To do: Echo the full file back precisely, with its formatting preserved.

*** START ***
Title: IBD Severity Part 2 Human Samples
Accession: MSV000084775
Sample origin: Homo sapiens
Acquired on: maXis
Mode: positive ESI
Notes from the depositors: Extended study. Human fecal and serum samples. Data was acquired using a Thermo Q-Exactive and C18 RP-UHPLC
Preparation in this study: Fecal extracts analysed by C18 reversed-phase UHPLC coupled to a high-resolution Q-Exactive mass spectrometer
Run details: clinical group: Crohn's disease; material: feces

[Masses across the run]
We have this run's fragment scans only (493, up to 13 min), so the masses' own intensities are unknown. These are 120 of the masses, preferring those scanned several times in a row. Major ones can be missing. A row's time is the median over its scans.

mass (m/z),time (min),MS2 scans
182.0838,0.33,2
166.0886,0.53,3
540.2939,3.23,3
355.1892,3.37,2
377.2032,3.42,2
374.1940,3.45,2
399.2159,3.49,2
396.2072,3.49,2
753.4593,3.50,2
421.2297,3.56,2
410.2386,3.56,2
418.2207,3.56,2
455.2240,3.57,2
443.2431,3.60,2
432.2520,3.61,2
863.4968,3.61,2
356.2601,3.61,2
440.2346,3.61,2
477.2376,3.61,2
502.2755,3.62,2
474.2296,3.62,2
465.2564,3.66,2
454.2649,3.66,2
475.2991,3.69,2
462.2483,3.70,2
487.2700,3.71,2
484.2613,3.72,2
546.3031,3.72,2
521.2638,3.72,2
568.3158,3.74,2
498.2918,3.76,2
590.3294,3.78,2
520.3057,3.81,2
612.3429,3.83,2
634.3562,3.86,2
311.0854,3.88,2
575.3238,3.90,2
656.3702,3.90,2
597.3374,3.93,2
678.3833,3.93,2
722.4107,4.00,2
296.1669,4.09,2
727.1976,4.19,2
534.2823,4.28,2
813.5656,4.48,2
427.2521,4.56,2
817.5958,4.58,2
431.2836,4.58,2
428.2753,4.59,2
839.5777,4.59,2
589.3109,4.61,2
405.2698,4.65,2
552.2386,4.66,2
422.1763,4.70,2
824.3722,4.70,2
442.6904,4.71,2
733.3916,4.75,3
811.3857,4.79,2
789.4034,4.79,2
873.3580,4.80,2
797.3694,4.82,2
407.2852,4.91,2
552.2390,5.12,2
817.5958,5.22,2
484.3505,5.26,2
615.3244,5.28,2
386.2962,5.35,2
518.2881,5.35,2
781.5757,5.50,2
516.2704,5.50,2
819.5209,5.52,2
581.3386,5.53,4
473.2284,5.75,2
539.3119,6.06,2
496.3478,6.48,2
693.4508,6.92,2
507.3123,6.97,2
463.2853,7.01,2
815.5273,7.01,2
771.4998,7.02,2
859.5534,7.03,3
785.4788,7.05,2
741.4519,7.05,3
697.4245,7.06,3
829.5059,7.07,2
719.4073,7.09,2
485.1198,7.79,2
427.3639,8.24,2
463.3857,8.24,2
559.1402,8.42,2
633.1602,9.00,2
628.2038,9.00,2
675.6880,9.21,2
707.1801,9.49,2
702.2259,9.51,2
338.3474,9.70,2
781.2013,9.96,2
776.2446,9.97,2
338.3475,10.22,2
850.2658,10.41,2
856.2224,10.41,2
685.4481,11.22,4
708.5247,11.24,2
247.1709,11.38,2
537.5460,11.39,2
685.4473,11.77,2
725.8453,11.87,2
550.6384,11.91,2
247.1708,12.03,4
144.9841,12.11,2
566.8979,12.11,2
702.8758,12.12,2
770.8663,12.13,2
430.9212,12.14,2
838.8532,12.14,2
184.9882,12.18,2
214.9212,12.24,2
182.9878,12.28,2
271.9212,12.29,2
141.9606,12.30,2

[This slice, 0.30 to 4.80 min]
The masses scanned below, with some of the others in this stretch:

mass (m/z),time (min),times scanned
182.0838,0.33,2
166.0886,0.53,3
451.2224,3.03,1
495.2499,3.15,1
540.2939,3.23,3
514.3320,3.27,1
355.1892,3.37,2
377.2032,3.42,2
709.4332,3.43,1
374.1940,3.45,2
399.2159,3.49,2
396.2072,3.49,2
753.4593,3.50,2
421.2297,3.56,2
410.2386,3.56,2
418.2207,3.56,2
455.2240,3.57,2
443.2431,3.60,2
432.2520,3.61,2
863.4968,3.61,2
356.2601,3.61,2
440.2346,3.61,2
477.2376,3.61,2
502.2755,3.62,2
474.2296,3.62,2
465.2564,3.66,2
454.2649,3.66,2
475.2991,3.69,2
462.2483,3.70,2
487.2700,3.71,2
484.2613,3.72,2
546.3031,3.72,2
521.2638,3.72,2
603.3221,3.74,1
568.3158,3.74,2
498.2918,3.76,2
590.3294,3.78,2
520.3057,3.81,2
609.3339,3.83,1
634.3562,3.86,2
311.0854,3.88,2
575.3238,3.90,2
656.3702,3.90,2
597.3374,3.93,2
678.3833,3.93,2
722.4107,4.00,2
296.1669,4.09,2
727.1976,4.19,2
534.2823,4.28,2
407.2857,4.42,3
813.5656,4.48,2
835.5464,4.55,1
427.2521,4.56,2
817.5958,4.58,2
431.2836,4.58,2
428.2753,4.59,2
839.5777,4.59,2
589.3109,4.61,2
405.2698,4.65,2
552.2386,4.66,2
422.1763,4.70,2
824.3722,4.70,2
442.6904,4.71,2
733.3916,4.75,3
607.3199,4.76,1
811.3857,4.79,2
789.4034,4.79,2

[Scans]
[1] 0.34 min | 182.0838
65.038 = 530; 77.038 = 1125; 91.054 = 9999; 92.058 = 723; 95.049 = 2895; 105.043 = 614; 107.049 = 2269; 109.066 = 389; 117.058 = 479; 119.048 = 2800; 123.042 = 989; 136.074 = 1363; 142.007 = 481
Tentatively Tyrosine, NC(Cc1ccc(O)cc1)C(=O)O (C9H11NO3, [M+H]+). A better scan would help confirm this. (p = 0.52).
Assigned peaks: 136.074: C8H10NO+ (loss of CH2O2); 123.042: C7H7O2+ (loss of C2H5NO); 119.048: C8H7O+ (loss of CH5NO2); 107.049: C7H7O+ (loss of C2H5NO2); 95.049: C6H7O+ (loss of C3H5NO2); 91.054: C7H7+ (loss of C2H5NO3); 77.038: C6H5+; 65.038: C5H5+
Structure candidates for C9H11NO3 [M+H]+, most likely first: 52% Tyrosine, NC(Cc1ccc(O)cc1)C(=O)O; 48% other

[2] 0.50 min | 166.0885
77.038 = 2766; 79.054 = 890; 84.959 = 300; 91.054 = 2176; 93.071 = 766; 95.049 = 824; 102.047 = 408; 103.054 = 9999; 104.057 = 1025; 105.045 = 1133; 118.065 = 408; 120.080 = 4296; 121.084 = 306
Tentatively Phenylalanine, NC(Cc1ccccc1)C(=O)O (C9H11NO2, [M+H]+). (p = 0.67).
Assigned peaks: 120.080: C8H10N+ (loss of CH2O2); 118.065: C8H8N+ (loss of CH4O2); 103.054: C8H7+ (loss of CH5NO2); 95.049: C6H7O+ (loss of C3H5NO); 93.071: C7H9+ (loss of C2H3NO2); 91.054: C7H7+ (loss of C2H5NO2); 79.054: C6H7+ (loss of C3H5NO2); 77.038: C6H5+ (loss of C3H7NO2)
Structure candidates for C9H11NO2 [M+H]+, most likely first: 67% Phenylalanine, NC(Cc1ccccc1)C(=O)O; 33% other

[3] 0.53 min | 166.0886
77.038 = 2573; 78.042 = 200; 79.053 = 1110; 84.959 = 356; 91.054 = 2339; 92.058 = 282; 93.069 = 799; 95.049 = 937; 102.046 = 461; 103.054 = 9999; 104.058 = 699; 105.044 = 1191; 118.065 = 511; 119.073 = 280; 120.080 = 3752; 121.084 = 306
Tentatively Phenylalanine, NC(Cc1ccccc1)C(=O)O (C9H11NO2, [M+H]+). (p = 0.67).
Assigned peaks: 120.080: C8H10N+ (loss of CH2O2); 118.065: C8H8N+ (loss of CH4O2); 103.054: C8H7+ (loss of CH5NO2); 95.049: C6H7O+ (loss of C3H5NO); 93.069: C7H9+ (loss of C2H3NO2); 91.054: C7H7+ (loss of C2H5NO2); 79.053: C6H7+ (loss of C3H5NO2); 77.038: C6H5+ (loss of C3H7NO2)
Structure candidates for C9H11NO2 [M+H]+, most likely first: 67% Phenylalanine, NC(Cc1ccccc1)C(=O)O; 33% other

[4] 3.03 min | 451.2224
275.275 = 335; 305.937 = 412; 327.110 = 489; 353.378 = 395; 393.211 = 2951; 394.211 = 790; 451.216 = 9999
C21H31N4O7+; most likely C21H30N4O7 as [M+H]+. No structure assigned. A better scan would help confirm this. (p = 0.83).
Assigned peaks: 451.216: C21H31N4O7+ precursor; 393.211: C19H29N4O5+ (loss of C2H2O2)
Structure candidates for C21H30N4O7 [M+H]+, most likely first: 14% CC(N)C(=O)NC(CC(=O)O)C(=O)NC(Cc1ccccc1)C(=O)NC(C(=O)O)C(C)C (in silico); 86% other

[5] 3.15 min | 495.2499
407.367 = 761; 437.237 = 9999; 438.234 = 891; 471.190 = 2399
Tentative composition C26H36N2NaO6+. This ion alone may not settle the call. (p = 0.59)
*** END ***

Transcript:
Title: IBD Severity Part 2 Human Samples
Accession: MSV000084775
Sample origin: Homo sapiens
Acquired on: maXis
Mode: positive ESI
Notes from the depositors: Extended study. Human fecal and serum samples. Data was acquired using a Thermo Q-Exactive and C18 RP-UHPLC
Preparation in this study: Fecal extracts analysed by C18 reversed-phase UHPLC coupled to a high-resolution Q-Exactive mass spectrometer
Run details: clinical group: Crohn's disease; material: feces

[Masses across the run]
We have this run's fragment scans only (493, up to 13 min), so the masses' own intensities are unknown. These are 120 of the masses, preferring those scanned several times in a row. Major ones can be missing. A row's time is the median over its scans.

mass (m/z),time (min),MS2 scans
182.0838,0.33,2
166.0886,0.53,3
540.2939,3.23,3
355.1892,3.37,2
377.2032,3.42,2
374.1940,3.45,2
399.2159,3.49,2
396.2072,3.49,2
753.4593,3.50,2
421.2297,3.56,2
410.2386,3.56,2
418.2207,3.56,2
455.2240,3.57,2
443.2431,3.60,2
432.2520,3.61,2
863.4968,3.61,2
356.2601,3.61,2
440.2346,3.61,2
477.2376,3.61,2
502.2755,3.62,2
474.2296,3.62,2
465.2564,3.66,2
454.2649,3.66,2
475.2991,3.69,2
462.2483,3.70,2
487.2700,3.71,2
484.2613,3.72,2
546.3031,3.72,2
521.2638,3.72,2
568.3158,3.74,2
498.2918,3.76,2
590.3294,3.78,2
520.3057,3.81,2
612.3429,3.83,2
634.3562,3.86,2
311.0854,3.88,2
575.3238,3.90,2
656.3702,3.90,2
597.3374,3.93,2
678.3833,3.93,2
722.4107,4.00,2
296.1669,4.09,2
727.1976,4.19,2
534.2823,4.28,2
813.5656,4.48,2
427.2521,4.56,2
817.5958,4.58,2
431.2836,4.58,2
428.2753,4.59,2
839.5777,4.59,2
589.3109,4.61,2
405.2698,4.65,2
552.2386,4.66,2
422.1763,4.70,2
824.3722,4.70,2
442.6904,4.71,2
733.3916,4.75,3
811.3857,4.79,2
789.4034,4.79,2
873.3580,4.80,2
797.3694,4.82,2
407.2852,4.91,2
552.2390,5.12,2
817.5958,5.22,2
484.3505,5.26,2
615.3244,5.28,2
386.2962,5.35,2
518.2881,5.35,2
781.5757,5.50,2
516.2704,5.50,2
819.5209,5.52,2
581.3386,5.53,4
473.2284,5.75,2
539.3119,6.06,2
496.3478,6.48,2
693.4508,6.92,2
507.3123,6.97,2
463.2853,7.01,2
815.5273,7.01,2
771.4998,7.02,2
859.5534,7.03,3
785.4788,7.05,2
741.4519,7.05,3
697.4245,7.06,3
829.5059,7.07,2
719.4073,7.09,2
485.1198,7.79,2
427.3639,8.24,2
463.3857,8.24,2
559.1402,8.42,2
633.1602,9.00,2
628.2038,9.00,2
675.6880,9.21,2
707.1801,9.49,2
702.2259,9.51,2
338.3474,9.70,2
781.2013,9.96,2
776.2446,9.97,2
338.3475,10.22,2
850.2658,10.41,2
856.2224,10.41,2
685.4481,11.22,4
708.5247,11.24,2
247.1709,11.38,2
537.5460,11.39,2
685.4473,11.77,2
725.8453,11.87,2
550.6384,11.91,2
247.1708,12.03,4
144.9841,12.11,2
566.8979,12.11,2
702.8758,12.12,2
770.8663,12.13,2
430.9212,12.14,2
838.8532,12.14,2
184.9882,12.18,2
214.9212,12.24,2
182.9878,12.28,2
271.9212,12.29,2
141.9606,12.30,2

[This slice, 0.30 to 4.80 min]
The masses scanned below, with some of the others in this stretch:

mass (m/z),time (min),times scanned
182.0838,0.33,2
166.0886,0.53,3
451.2224,3.03,1
495.2499,3.15,1
540.2939,3.23,3
514.3320,3.27,1
355.1892,3.37,2
377.2032,3.42,2
709.4332,3.43,1
374.1940,3.45,2
399.2159,3.49,2
396.2072,3.49,2
753.4593,3.50,2
421.2297,3.56,2
410.2386,3.56,2
418.2207,3.56,2
455.2240,3.57,2
443.2431,3.60,2
432.2520,3.61,2
863.4968,3.61,2
356.2601,3.61,2
440.2346,3.61,2
477.2376,3.61,2
502.2755,3.62,2
474.2296,3.62,2
465.2564,3.66,2
454.2649,3.66,2
475.2991,3.69,2
462.2483,3.70,2
487.2700,3.71,2
484.2613,3.72,2
546.3031,3.72,2
521.2638,3.72,2
603.3221,3.74,1
568.3158,3.74,2
498.2918,3.76,2
590.3294,3.78,2
520.3057,3.81,2
609.3339,3.83,1
634.3562,3.86,2
311.0854,3.88,2
575.3238,3.90,2
656.3702,3.90,2
597.3374,3.93,2
678.3833,3.93,2
722.4107,4.00,2
296.1669,4.09,2
727.1976,4.19,2
534.2823,4.28,2
407.2857,4.42,3
813.5656,4.48,2
835.5464,4.55,1
427.2521,4.56,2
817.5958,4.58,2
431.2836,4.58,2
428.2753,4.59,2
839.5777,4.59,2
589.3109,4.61,2
405.2698,4.65,2
552.2386,4.66,2
422.1763,4.70,2
824.3722,4.70,2
442.6904,4.71,2
733.3916,4.75,3
607.3199,4.76,1
811.3857,4.79,2
789.4034,4.79,2

[Scans]
[1] 0.34 min | 182.0838
65.038 = 530; 77.038 = 1125; 91.054 = 9999; 92.058 = 723; 95.049 = 2895; 105.043 = 614; 107.049 = 2269; 109.066 = 389; 117.058 = 479; 119.048 = 2800; 123.042 = 989; 136.074 = 1363; 142.007 = 481
Tentatively Tyrosine, NC(Cc1ccc(O)cc1)C(=O)O (C9H11NO3, [M+H]+). A better scan would help confirm this. (p = 0.52).
Assigned peaks: 136.074: C8H10NO+ (loss of CH2O2); 123.042: C7H7O2+ (loss of C2H5NO); 119.048: C8H7O+ (loss of CH5NO2); 107.049: C7H7O+ (loss of C2H5NO2); 95.049: C6H7O+ (loss of C3H5NO2); 91.054: C7H7+ (loss of C2H5NO3); 77.038: C6H5+; 65.038: C5H5+
Structure candidates for C9H11NO3 [M+H]+, most likely first: 52% Tyrosine, NC(Cc1ccc(O)cc1)C(=O)O; 48% other

[2] 0.50 min | 166.0885
77.038 = 2766; 79.054 = 890; 84.959 = 300; 91.054 = 2176; 93.071 = 766; 95.049 = 824; 102.047 = 408; 103.054 = 9999; 104.057 = 1025; 105.045 = 1133; 118.065 = 408; 120.080 = 4296; 121.084 = 306
Tentatively Phenylalanine, NC(Cc1ccccc1)C(=O)O (C9H11NO2, [M+H]+). (p = 0.67).
Assigned peaks: 120.080: C8H10N+ (loss of CH2O2); 118.065: C8H8N+ (loss of CH4O2); 103.054: C8H7+ (loss of CH5NO2); 95.049: C6H7O+ (loss of C3H5NO); 93.071: C7H9+ (loss of C2H3NO2); 91.054: C7H7+ (loss of C2H5NO2); 79.054: C6H7+ (loss of C3H5NO2); 77.038: C6H5+ (loss of C3H7NO2)
Structure candidates for C9H11NO2 [M+H]+, most likely first: 67% Phenylalanine, NC(Cc1ccccc1)C(=O)O; 33% other

[3] 0.53 min | 166.0886
77.038 = 2573; 78.042 = 200; 79.053 = 1110; 84.959 = 356; 91.054 = 2339; 92.058 = 282; 93.069 = 799; 95.049 = 937; 102.046 = 461; 103.054 = 9999; 104.058 = 699; 105.044 = 1191; 118.065 = 511; 119.073 = 280; 120.080 = 3752; 121.084 = 306
Tentatively Phenylalanine, NC(Cc1ccccc1)C(=O)O (C9H11NO2, [M+H]+). (p = 0.67).
Assigned peaks: 120.080: C8H10N+ (loss of CH2O2); 118.065: C8H8N+ (loss of CH4O2); 103.054: C8H7+ (loss of CH5NO2); 95.049: C6H7O+ (loss of C3H5NO); 93.069: C7H9+ (loss of C2H3NO2); 91.054: C7H7+ (loss of C2H5NO2); 79.053: C6H7+ (loss of C3H5NO2); 77.038: C6H5+ (loss of C3H7NO2)
Structure candidates for C9H11NO2 [M+H]+, most likely first: 67% Phenylalanine, NC(Cc1ccccc1)C(=O)O; 33% other

[4] 3.03 min | 451.2224
275.275 = 335; 305.937 = 412; 327.110 = 489; 353.378 = 395; 393.211 = 2951; 394.211 = 790; 451.216 = 9999
C21H31N4O7+; most likely C21H30N4O7 as [M+H]+. No structure assigned. A better scan would help confirm this. (p = 0.83).
Assigned peaks: 451.216: C21H31N4O7+ precursor; 393.211: C19H29N4O5+ (loss of C2H2O2)
Structure candidates for C21H30N4O7 [M+H]+, most likely first: 14% CC(N)C(=O)NC(CC(=O)O)C(=O)NC(Cc1ccccc1)C(=O)NC(C(=O)O)C(C)C (in silico); 86% other

[5] 3.15 min | 495.2499
407.367 = 761; 437.237 = 9999; 438.234 = 891; 471.190 = 2399
Tentative composition C26H36N2NaO6+. This ion alone may not settle the call. (p = 0.59)